Sean Whent emailed his resignation to the mayor Thursday night. BART deputy chief Ben Fairow will take over as interim chief.
RELATED: Oakland police chief resigns under pressure from city leaders
The city released Chief Sean Whent's resignation letter today and it doesn't give a reason for his departure, just that violent crime is down 40 percent and it's time to look for other opportunities. But others think it goes deeper than that.
"Last night we received the resignation of our police Chief Sean Whent, effective today," said Oakland's Mayor Libby Schaaf.
That's how Schaaf announced Friday that Oakland was losing another police chief, it's the third in five years.
Exactly why Whent is leaving isn't completely clear. The city made his resignation letter public Friday. In it Whent took credit for a 39 percent drop in violent crime, but as to reasons, he would only say quote "having made so much progress on what I intended to do when I took over, I believe the timing is good for me to move on and to explore other opportunities.
Oakland city councilman Noel Gallo says he was shocked to find out the chief was leaving last night. He believes all signs point to a man being forced out.
RELATED: Mayor Schaaf says police misconduct allegations are 'very disturbing'
The big unanswered question is whether Whent's resignation was at all related to a sex scandal allegedly involving several OPD officers and the young daughter of a police dispatcher.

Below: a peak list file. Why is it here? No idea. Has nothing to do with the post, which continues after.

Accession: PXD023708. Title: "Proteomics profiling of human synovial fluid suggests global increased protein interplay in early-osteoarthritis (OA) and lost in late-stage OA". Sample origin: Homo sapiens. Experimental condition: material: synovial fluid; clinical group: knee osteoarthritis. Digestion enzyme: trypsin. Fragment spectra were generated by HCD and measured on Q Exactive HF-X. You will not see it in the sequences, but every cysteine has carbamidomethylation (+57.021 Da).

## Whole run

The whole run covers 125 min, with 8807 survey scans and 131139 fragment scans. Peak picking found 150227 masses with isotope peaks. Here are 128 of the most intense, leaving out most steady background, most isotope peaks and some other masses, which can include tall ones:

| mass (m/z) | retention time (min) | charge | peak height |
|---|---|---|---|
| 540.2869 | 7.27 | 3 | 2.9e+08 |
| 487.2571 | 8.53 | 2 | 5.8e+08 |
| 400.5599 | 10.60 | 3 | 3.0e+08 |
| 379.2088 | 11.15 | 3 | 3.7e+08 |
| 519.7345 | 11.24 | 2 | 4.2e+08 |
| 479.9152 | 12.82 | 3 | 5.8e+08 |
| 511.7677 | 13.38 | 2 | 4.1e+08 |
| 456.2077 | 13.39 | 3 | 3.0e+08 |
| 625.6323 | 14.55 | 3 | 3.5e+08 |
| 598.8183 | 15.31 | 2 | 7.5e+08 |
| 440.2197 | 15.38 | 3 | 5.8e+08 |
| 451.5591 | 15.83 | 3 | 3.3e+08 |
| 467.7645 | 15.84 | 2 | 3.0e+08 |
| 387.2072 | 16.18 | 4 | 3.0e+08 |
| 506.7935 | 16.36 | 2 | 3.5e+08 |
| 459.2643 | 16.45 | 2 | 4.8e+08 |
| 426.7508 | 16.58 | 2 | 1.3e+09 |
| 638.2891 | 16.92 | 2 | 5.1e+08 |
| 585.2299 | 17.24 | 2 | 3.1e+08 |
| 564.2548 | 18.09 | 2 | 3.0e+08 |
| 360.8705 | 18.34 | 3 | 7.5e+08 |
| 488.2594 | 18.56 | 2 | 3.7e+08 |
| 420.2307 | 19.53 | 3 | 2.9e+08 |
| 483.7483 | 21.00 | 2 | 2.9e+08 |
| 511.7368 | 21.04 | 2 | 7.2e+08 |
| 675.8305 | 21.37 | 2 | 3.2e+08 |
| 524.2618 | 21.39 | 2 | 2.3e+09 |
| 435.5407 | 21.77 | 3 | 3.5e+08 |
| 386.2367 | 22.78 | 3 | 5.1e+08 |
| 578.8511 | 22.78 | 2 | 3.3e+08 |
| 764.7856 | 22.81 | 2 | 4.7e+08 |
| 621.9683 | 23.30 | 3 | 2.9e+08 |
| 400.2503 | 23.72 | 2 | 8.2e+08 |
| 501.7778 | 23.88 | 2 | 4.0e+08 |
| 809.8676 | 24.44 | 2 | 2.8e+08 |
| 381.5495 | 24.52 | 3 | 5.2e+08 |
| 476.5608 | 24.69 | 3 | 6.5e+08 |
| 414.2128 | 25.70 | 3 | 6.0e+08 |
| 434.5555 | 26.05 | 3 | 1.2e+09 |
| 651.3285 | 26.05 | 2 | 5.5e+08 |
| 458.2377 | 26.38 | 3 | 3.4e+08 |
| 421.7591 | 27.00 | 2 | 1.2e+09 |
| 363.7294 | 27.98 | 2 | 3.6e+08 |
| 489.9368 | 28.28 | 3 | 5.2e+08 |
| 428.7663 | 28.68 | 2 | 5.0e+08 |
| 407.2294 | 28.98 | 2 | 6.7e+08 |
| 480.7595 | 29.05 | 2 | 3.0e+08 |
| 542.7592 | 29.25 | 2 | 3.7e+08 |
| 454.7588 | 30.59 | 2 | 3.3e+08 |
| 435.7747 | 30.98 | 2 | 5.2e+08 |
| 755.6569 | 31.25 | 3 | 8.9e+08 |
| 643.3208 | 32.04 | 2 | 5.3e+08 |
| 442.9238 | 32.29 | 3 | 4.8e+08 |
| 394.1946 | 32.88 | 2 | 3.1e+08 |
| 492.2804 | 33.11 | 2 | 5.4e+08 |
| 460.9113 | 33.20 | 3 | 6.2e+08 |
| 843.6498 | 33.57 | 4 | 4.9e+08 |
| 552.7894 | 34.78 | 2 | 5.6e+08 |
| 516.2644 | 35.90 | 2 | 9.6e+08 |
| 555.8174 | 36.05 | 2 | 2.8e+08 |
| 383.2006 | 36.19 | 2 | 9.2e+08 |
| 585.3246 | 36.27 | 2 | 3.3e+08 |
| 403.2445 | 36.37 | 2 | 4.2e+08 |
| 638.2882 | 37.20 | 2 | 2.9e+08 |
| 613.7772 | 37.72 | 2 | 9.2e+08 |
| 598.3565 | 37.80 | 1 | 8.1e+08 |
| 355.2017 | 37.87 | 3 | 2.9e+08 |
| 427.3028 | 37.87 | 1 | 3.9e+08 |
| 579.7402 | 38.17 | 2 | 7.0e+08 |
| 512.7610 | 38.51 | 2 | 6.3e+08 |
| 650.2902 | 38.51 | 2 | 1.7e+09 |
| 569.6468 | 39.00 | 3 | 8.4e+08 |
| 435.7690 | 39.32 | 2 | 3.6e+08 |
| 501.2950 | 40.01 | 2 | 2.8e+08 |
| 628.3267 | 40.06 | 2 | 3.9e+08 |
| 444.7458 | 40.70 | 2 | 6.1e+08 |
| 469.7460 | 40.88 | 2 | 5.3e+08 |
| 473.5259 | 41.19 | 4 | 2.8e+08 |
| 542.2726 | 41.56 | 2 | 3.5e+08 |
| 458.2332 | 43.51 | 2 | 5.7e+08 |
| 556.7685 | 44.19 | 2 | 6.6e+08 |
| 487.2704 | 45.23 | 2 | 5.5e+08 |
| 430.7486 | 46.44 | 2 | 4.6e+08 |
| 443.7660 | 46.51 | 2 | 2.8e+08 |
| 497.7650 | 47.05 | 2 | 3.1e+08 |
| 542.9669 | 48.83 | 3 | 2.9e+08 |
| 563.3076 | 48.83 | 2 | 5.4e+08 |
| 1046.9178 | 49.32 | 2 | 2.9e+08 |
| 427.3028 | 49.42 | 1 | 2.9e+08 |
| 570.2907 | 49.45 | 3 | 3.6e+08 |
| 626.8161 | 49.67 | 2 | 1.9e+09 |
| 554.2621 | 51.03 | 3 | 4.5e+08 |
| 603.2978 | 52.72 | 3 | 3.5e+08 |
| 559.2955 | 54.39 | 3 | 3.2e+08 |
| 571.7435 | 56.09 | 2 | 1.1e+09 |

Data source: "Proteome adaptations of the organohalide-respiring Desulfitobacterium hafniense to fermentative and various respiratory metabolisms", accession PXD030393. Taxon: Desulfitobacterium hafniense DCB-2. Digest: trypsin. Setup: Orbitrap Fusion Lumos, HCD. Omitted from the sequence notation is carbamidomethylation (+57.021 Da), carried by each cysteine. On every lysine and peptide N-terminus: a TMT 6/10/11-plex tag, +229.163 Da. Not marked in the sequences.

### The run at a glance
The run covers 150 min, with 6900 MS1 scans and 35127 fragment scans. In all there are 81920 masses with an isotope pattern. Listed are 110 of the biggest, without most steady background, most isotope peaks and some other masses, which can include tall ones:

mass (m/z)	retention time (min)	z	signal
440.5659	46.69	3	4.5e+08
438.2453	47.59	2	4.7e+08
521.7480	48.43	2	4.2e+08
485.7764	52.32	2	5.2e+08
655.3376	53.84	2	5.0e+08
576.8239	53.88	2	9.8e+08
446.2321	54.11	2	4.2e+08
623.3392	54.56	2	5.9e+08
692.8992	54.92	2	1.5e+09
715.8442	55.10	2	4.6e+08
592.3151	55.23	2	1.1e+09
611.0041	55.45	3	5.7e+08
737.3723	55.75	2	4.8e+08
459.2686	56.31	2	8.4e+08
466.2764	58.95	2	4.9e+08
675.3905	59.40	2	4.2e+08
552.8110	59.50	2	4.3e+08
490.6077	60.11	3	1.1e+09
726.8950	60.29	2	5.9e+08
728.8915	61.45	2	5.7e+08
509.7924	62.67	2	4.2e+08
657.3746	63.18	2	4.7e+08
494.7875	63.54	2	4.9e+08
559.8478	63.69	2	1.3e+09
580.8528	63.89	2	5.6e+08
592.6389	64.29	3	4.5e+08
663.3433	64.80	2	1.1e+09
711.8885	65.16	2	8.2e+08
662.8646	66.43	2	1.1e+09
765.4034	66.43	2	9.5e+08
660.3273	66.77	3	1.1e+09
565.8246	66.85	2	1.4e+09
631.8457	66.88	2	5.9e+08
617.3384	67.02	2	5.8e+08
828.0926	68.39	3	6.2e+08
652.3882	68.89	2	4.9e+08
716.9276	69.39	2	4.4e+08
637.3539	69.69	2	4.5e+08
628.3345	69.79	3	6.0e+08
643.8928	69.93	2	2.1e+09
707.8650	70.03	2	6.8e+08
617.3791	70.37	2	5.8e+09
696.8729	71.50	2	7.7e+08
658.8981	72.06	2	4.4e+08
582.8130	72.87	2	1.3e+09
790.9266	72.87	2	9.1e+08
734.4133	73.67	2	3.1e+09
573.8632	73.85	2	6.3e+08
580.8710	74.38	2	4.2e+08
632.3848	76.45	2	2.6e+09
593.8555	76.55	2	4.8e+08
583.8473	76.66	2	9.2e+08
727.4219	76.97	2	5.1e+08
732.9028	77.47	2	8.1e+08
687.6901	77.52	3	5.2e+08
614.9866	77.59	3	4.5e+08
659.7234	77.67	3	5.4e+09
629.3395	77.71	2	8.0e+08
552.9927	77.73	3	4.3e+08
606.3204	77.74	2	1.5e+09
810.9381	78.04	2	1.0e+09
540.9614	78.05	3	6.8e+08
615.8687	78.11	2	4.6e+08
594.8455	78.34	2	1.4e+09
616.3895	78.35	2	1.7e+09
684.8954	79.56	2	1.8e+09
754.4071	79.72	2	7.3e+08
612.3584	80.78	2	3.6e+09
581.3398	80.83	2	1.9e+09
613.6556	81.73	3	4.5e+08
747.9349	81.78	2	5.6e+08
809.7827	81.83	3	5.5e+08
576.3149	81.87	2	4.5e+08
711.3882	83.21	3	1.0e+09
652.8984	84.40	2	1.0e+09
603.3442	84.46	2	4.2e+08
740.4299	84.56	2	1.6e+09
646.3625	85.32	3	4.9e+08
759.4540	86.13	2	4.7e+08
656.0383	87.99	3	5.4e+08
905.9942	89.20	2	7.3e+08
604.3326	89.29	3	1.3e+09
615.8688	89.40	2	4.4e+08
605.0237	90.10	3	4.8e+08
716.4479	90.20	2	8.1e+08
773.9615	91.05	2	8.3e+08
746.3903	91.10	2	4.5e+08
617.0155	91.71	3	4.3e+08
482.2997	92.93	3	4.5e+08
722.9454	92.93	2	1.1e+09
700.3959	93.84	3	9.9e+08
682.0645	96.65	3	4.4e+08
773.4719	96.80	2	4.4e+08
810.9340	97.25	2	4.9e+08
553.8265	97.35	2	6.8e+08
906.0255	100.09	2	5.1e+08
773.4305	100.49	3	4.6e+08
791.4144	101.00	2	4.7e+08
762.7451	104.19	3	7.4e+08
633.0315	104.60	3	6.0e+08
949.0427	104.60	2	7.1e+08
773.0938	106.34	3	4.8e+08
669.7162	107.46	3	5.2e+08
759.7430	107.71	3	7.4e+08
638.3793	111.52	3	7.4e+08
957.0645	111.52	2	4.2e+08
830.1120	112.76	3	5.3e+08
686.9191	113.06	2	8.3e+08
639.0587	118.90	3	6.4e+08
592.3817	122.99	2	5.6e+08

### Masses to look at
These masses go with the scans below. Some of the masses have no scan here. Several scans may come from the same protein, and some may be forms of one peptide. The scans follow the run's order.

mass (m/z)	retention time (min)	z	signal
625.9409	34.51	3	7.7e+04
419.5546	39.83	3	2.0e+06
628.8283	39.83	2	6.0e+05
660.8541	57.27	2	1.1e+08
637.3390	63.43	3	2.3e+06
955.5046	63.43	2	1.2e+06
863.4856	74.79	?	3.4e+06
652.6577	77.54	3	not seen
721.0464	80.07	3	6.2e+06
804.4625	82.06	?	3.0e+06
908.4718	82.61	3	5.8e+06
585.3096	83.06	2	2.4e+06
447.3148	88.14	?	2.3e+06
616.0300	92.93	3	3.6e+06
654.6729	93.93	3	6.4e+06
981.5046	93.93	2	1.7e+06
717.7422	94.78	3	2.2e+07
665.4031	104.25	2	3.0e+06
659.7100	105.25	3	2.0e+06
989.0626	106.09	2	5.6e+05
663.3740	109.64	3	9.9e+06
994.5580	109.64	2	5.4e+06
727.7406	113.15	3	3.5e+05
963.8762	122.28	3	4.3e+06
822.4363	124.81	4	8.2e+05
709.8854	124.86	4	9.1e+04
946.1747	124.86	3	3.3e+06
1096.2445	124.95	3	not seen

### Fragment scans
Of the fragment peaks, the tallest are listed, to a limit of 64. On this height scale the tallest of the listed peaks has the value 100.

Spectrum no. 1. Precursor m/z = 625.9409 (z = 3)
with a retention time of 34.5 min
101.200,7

"I think it's very important to be clear that the chief has never been a subject of the investigation of sexual misconduct in this department," Schaaf said.
Not a subject, but it happened on his watch. Gallo says he may be taking the hit for it.
"They're supposed to be the ultimate role model when it comes to following the law," Gallo said.
"I think him leaving in that way, in that fashion, I think other folks had a lot to do with him leaving," Gallo said.
RELATED: Fourth Oakland police officer put on leave in sexual misconduct investigation
Mayor Schaaf says she will launch a nationwide search for a replacement. In the meantime, former Oakland police Capt. Ben Fairow, now a Deputy chief at BART - will be acting Oakland Chief. And he promises to continue to reform the department and continue crime reduction plans that work.
One councilman says he has his work cut out.
"Crime is at its lowest in the city of Oakland and it made no sense to me or my colleagues that I talked to last night that the chief would resign," said Oakland city council member Larry Reid.
Whent: having made much progress in OPD over past three years (homicide/shootings down by 39%) "I believe timing is good for me to move on"— Tiffany Wilson (@TWilsonTV) June 10, 2016
Whent thanked city leaders for the opportunity, says it was an honor to work with and lead OPD over last three years.— Tiffany Wilson (@TWilsonTV) June 10, 2016